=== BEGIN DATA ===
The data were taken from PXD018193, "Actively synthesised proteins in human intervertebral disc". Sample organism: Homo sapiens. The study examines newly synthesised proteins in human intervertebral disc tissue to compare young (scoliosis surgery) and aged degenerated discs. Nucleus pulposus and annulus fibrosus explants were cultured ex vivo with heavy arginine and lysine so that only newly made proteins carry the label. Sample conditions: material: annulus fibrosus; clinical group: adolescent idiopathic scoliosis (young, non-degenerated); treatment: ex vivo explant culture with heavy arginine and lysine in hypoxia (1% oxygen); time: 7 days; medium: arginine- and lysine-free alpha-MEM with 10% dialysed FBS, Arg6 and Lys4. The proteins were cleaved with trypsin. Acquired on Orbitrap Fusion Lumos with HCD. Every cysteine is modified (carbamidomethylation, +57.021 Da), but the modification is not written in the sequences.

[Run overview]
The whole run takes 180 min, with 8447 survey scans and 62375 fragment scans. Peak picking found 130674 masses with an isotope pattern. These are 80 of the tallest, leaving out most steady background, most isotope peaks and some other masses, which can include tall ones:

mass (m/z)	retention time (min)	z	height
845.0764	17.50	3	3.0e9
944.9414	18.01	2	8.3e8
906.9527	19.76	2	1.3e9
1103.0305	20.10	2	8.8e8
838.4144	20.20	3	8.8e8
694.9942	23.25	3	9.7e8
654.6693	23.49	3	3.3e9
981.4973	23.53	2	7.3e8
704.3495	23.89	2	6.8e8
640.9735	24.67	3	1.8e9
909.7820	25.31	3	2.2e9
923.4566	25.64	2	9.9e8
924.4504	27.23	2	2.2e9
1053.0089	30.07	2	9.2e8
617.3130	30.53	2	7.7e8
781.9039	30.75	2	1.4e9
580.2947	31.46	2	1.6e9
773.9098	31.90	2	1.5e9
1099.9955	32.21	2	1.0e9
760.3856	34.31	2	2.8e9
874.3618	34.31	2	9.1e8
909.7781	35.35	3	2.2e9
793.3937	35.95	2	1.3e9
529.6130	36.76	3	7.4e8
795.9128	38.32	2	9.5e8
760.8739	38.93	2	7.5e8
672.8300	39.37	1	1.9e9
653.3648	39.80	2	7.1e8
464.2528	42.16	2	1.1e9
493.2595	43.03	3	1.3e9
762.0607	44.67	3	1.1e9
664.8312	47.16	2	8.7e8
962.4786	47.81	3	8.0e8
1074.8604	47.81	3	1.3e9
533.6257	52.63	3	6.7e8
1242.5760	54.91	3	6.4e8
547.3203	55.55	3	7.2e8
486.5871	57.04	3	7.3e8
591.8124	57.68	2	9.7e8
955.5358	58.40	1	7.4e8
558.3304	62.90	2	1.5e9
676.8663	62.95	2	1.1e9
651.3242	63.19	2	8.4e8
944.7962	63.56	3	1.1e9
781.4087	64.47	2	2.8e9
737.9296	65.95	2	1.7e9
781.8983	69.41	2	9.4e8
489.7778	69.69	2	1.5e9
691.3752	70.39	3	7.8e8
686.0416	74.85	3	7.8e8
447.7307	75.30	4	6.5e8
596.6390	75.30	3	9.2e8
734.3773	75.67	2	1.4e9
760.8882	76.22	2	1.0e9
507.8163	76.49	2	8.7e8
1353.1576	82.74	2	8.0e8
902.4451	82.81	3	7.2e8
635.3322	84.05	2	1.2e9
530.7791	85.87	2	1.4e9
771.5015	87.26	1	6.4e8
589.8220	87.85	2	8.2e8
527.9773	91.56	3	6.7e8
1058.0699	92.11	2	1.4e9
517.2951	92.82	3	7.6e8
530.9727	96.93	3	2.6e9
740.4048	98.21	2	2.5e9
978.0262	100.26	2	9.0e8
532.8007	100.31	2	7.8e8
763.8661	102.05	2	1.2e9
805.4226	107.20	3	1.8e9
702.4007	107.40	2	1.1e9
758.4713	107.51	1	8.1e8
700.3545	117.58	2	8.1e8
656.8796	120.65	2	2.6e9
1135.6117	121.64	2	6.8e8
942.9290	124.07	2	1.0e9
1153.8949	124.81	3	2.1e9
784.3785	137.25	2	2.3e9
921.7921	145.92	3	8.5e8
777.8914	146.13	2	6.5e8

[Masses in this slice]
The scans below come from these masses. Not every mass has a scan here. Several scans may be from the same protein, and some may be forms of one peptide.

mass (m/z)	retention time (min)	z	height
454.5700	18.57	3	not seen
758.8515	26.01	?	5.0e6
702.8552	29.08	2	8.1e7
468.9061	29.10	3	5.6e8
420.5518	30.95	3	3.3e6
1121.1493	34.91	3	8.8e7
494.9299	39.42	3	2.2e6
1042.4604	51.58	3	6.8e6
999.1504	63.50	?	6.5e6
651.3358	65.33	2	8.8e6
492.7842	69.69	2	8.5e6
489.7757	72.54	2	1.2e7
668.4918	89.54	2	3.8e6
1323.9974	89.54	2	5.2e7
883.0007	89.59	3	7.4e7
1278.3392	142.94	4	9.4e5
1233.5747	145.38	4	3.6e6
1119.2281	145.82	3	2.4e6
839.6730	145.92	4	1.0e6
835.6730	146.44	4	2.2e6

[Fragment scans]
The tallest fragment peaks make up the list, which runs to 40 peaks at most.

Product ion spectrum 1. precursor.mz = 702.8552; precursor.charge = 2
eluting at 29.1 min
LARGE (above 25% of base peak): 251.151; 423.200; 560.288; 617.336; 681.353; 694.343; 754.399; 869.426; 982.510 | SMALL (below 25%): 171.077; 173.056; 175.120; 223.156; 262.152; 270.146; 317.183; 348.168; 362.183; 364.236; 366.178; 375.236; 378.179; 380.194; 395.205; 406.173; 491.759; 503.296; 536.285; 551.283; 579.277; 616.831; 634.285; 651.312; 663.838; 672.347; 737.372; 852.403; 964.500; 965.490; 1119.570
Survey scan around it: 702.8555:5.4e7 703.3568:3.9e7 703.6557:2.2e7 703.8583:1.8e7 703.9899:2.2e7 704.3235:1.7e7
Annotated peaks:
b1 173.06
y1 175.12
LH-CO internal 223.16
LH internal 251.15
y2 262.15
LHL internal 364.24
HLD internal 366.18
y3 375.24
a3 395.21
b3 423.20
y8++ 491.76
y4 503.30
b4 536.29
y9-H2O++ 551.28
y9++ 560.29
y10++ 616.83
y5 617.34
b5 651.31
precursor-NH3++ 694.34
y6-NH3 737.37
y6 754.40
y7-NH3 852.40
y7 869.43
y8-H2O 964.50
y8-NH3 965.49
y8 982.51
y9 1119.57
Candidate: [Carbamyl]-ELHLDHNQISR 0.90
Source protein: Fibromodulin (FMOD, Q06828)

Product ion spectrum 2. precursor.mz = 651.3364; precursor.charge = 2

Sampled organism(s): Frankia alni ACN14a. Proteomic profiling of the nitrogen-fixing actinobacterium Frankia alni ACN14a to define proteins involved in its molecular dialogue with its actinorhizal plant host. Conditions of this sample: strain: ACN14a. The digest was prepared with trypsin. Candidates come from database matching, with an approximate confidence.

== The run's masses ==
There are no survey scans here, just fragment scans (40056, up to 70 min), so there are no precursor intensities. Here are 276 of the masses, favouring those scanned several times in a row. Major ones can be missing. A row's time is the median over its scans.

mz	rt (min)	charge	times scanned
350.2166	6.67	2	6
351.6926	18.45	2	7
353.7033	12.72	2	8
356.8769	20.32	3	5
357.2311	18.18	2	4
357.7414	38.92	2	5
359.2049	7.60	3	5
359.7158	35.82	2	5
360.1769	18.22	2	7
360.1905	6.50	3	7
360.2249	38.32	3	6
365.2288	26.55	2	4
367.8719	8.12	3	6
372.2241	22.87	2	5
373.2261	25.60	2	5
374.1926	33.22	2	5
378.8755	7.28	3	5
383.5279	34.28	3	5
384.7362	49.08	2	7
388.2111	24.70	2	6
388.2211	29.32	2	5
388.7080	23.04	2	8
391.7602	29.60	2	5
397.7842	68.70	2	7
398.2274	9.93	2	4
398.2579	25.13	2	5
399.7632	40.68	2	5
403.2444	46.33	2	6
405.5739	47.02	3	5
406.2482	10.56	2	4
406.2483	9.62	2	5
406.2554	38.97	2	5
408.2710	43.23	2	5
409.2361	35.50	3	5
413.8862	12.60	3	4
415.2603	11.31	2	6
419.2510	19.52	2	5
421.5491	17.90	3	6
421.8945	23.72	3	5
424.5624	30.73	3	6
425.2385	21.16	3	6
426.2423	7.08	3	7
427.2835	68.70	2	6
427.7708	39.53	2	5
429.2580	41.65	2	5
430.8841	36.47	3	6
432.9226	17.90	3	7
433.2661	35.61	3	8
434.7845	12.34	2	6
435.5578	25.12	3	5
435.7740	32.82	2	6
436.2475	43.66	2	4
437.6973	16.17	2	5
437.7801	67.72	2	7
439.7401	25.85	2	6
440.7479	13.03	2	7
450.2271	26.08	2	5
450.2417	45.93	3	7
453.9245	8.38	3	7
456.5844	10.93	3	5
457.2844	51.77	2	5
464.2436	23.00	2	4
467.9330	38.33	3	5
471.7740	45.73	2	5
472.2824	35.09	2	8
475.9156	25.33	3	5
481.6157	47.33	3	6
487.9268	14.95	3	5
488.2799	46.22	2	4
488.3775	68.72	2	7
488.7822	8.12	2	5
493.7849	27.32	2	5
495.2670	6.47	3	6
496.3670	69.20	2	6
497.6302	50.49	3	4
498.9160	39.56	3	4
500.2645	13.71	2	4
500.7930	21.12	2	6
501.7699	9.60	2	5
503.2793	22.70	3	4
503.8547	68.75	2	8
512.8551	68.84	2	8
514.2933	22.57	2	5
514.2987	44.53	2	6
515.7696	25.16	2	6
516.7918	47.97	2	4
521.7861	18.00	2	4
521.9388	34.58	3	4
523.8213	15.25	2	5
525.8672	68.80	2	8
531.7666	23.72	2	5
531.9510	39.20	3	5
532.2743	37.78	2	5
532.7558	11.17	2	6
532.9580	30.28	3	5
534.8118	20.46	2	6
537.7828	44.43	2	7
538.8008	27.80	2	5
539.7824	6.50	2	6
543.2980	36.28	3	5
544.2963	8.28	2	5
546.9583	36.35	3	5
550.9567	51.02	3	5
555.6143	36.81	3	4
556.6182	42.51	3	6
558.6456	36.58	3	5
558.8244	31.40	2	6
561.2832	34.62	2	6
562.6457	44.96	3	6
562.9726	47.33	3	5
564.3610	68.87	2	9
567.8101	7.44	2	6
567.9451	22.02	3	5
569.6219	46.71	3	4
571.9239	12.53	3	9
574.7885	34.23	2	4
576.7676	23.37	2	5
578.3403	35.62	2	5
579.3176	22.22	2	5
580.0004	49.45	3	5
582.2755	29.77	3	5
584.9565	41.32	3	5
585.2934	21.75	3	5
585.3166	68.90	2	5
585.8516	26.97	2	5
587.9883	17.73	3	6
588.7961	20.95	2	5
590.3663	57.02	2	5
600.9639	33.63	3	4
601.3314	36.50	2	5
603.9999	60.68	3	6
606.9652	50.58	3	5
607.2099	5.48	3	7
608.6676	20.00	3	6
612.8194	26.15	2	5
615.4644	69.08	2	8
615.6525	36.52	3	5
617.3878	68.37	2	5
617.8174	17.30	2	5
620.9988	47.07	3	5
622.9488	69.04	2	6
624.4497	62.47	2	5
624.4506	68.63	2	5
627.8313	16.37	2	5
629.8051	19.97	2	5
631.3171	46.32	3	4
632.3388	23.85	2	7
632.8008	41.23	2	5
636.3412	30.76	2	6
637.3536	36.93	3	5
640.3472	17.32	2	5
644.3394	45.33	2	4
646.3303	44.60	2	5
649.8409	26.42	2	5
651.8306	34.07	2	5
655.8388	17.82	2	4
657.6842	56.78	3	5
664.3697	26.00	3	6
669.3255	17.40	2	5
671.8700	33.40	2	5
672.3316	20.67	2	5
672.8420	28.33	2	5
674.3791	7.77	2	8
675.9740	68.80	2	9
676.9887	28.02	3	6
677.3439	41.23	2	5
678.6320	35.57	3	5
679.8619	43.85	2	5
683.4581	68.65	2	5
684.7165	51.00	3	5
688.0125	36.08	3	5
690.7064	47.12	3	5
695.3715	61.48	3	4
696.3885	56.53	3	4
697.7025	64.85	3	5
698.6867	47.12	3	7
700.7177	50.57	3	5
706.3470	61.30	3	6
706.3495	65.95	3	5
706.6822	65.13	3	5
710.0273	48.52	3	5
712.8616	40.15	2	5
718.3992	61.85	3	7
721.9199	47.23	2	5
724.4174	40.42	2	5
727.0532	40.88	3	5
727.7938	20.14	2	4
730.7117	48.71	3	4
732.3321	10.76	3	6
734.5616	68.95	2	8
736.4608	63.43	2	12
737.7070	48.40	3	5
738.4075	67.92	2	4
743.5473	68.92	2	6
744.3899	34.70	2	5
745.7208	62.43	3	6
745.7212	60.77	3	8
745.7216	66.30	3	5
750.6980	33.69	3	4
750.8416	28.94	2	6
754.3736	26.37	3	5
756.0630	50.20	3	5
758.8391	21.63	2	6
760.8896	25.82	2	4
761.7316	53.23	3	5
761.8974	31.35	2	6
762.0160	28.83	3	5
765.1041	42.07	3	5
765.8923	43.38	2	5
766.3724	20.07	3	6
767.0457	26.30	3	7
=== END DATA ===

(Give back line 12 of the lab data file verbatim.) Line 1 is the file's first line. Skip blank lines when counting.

981.4973	23.53	2	7.3e8